Here's the nitty-gritty – right now, you are feeling puffed up because all your hard work has paid off and you gained your degree or diploma. That's fantastic, but do you know what? So did thousands of others this year, same last year, and there are currently millions of graduates around the globe applying for jobs and searching Google for articles on how to find a job after university or college.
Employers know this.
Employers have the upper hand.
They can be picky, choosy and dictatorial over who they hire and when. The ball is in their court.
Employers have 2 choices:
1. They can look for an experienced employee who can add value to their organisation with their years of experience, transferable skills, (possibly) strong work ethic and industry knowledge
2. They can opt for a graduate who is fresh out of training (with potentially new ideas) that they can mould and develop their way in line with projected company growth.
The first is likely to be more expensive but will require less training (or hand-holding.) The latter, the graduate, is likely to be cheaper and require more investment. Depending on the organisation's long-term strategy, they may or may not take a look at both options. Fortunately, there are ways in which you can bag your ideal job and add value to the employer from both perspectives but first, I would like you to consider this…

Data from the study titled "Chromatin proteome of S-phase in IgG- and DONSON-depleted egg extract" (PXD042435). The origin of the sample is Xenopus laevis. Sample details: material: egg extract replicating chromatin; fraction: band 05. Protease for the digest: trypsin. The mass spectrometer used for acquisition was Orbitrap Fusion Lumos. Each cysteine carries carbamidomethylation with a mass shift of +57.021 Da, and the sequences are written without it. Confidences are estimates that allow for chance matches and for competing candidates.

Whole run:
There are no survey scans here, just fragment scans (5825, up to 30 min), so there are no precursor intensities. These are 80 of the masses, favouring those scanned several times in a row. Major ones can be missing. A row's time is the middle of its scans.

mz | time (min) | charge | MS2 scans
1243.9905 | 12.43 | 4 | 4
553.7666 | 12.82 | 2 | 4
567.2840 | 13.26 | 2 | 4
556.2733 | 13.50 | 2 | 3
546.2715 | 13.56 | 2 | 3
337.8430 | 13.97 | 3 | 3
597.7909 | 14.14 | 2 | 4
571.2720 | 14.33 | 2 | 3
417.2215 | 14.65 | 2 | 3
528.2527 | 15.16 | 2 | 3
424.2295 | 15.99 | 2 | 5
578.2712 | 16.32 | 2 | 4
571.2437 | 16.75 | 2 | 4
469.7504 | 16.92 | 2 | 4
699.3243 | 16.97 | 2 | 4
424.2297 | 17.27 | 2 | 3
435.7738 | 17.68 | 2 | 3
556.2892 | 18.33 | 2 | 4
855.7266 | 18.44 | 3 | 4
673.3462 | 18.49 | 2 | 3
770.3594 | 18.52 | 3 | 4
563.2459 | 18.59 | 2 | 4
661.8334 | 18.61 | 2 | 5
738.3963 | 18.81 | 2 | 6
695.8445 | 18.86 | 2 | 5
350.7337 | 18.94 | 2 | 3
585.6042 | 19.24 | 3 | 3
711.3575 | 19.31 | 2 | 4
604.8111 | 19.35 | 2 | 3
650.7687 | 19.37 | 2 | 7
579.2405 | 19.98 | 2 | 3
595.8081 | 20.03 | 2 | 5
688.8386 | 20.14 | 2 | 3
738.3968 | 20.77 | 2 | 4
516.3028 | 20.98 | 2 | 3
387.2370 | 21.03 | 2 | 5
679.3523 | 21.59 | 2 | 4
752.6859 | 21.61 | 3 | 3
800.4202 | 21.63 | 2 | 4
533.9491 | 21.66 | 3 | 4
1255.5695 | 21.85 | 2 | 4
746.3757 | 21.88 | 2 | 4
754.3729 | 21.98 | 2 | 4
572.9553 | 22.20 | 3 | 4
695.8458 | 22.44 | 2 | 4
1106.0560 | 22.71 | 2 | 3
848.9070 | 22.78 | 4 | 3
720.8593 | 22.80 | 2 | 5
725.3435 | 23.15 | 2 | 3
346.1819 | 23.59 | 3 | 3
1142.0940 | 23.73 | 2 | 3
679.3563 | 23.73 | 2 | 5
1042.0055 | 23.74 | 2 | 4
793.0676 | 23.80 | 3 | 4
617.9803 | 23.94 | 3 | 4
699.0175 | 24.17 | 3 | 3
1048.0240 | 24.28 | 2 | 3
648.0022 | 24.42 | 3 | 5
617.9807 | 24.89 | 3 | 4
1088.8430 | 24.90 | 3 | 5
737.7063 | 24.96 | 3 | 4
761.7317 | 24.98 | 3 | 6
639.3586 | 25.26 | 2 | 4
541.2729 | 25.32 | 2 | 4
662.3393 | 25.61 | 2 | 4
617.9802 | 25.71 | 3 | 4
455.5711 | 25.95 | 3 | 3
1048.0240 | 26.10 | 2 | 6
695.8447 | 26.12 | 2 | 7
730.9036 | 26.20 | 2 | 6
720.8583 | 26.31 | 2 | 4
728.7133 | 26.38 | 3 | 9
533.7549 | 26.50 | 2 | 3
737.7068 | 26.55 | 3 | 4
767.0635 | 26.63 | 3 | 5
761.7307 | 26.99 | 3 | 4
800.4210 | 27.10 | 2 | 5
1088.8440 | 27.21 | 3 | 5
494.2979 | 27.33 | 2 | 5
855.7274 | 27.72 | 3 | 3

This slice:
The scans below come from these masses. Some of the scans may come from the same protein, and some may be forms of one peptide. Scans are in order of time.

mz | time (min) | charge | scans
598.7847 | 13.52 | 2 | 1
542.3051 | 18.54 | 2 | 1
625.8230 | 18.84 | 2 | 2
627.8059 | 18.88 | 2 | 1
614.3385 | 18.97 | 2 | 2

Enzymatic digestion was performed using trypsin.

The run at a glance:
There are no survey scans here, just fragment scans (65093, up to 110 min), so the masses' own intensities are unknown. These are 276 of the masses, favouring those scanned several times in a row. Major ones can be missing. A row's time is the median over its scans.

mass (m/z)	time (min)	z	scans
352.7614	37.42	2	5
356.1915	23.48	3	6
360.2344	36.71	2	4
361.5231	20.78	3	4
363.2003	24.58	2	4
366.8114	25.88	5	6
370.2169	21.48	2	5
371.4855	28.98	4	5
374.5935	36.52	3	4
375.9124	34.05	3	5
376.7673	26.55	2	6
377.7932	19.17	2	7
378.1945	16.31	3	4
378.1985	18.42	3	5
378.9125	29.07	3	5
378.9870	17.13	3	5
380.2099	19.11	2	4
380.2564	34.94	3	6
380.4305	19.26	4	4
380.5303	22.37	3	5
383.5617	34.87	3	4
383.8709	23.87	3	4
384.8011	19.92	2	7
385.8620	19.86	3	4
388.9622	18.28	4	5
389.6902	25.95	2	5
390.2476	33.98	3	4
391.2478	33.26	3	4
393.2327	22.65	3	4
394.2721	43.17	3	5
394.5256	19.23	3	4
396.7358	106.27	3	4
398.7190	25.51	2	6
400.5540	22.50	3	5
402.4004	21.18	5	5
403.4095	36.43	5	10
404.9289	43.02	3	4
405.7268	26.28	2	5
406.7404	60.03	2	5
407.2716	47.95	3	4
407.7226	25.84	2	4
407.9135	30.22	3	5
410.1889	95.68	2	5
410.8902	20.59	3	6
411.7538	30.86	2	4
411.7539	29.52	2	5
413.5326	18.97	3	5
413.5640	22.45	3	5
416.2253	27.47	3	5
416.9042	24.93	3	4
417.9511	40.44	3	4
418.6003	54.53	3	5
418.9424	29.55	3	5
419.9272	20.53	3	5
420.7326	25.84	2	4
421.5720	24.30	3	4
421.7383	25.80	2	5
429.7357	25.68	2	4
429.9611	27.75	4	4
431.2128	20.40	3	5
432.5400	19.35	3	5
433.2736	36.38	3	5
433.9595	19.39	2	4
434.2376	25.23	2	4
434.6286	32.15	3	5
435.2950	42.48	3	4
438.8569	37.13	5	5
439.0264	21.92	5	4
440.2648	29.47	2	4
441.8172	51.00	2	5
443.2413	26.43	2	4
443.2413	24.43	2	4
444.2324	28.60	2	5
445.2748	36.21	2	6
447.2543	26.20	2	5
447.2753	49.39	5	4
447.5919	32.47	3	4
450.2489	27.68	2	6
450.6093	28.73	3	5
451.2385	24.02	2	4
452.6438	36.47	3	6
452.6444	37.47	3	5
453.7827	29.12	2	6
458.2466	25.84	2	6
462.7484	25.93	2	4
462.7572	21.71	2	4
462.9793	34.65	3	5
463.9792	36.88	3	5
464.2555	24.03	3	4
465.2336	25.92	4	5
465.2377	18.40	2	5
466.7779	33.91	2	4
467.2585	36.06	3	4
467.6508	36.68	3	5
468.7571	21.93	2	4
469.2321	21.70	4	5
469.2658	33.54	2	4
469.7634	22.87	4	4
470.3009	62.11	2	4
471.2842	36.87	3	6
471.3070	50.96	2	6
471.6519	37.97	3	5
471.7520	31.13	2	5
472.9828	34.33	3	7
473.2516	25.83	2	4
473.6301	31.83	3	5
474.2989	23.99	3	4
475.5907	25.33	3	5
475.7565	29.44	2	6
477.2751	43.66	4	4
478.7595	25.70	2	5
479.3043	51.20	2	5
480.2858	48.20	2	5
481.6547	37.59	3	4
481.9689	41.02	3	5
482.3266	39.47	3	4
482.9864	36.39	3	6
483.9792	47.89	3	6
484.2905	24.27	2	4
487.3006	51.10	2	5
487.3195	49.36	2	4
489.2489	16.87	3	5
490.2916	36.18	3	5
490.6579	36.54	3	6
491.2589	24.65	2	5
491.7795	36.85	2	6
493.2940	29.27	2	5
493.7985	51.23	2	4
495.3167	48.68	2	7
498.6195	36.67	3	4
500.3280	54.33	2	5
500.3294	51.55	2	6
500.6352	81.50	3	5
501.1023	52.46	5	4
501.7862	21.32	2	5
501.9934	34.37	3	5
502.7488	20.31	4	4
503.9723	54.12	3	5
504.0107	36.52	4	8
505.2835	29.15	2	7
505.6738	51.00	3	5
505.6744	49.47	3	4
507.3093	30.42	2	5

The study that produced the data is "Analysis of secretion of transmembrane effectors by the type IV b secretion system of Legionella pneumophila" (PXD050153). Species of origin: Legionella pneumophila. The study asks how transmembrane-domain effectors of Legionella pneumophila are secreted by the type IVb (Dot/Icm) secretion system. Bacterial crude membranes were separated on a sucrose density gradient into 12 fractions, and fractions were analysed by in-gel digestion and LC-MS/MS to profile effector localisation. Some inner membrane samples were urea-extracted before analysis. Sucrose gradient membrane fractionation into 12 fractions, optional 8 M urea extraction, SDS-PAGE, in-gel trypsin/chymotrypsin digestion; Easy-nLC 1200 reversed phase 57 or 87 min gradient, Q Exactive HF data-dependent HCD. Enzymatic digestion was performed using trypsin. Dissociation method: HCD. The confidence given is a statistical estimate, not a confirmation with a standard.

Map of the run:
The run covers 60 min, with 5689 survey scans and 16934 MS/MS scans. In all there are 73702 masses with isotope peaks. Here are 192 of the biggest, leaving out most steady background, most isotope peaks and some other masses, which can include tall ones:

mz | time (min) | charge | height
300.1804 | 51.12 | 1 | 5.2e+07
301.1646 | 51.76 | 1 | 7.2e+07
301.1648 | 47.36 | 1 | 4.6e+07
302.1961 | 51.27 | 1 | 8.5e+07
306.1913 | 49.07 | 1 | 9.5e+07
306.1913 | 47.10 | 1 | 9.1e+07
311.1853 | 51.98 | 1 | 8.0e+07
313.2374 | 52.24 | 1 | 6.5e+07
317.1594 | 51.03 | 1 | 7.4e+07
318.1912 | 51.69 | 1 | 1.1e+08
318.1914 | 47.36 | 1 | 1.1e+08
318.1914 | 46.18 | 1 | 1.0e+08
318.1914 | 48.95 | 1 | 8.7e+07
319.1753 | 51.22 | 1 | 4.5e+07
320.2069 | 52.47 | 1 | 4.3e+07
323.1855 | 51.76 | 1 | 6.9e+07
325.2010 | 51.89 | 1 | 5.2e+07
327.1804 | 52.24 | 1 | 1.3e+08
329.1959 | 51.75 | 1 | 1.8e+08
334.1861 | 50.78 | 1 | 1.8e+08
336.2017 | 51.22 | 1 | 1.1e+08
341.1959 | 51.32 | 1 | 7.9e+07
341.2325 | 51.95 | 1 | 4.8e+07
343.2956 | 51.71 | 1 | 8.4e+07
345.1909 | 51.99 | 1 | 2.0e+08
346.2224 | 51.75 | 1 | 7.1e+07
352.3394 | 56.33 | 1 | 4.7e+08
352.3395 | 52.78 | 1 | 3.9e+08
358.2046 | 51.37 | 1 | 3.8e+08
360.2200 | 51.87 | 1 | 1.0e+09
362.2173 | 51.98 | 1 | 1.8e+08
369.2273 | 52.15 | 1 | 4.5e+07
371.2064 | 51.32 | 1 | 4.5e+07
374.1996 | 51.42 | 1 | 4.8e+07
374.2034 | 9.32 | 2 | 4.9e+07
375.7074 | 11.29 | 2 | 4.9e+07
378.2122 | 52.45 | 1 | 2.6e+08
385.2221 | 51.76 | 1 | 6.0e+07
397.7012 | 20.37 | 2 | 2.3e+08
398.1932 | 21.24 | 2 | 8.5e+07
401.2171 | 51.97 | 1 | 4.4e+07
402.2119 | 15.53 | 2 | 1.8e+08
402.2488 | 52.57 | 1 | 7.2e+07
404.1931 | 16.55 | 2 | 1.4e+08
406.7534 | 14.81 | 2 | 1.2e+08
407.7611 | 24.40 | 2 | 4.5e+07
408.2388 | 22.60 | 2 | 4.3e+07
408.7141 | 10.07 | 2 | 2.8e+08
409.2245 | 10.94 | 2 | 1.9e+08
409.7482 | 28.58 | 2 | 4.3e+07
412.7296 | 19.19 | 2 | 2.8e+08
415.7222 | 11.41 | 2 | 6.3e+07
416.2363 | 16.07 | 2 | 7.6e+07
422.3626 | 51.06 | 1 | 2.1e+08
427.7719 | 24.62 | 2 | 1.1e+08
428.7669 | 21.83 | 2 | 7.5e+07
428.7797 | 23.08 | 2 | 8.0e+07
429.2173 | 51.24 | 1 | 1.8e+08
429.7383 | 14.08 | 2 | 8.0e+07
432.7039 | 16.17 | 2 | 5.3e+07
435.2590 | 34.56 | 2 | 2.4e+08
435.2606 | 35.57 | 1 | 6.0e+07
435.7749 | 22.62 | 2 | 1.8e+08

Disadvantages of hiring a graduate
I promise this will be the last section where I am being a tad (!) negative but I want to drive my point across in order to help you see why there are so many unemployed graduates out there right now.
Many employers in recent times have veered towards hiring workers with a solid career history. In my experience, I am seeing a growing trend for employers stating dissatisfaction of their graduate hires. In short, they have made hiring mistakes that have proved costly and time-consuming for their business that they can ill afford.
Here are some of the reasons employers cite as the disadvantages of hiring a graduate. Don't panic! We will address these concerns in the following paragraphs so that you stand the best chance of showing your next potential employer that you are the right person for the job. I promise!
- Lack of work ethic and professionalism – It's tough to go from college or uni into a job. Graduates not used to working 35-40 hours per week are tired! They are likely to take the most sick days or lack the stamina to get through the working day. Most graduates are not used to the professional working environment but employers just don't have the time to coach their staff on behavioural requirements that perhaps seem obvious to their more seasoned personnel and clients.
- Lack of practical skills – Most college and degree courses focus on lectures and research. This is great as you need to learn the subject but often they lack the practical experience required to transfer to the work place. Yes, I know, I can hear you now shouting at the screen that you did have practical experience. I believe you! Practical learning is very different from putting your learning in to practice in the work place. Most employers are stretched for time in terms of training their new cohorts so tend to favour candidates who can hit the ground running. Bear with me.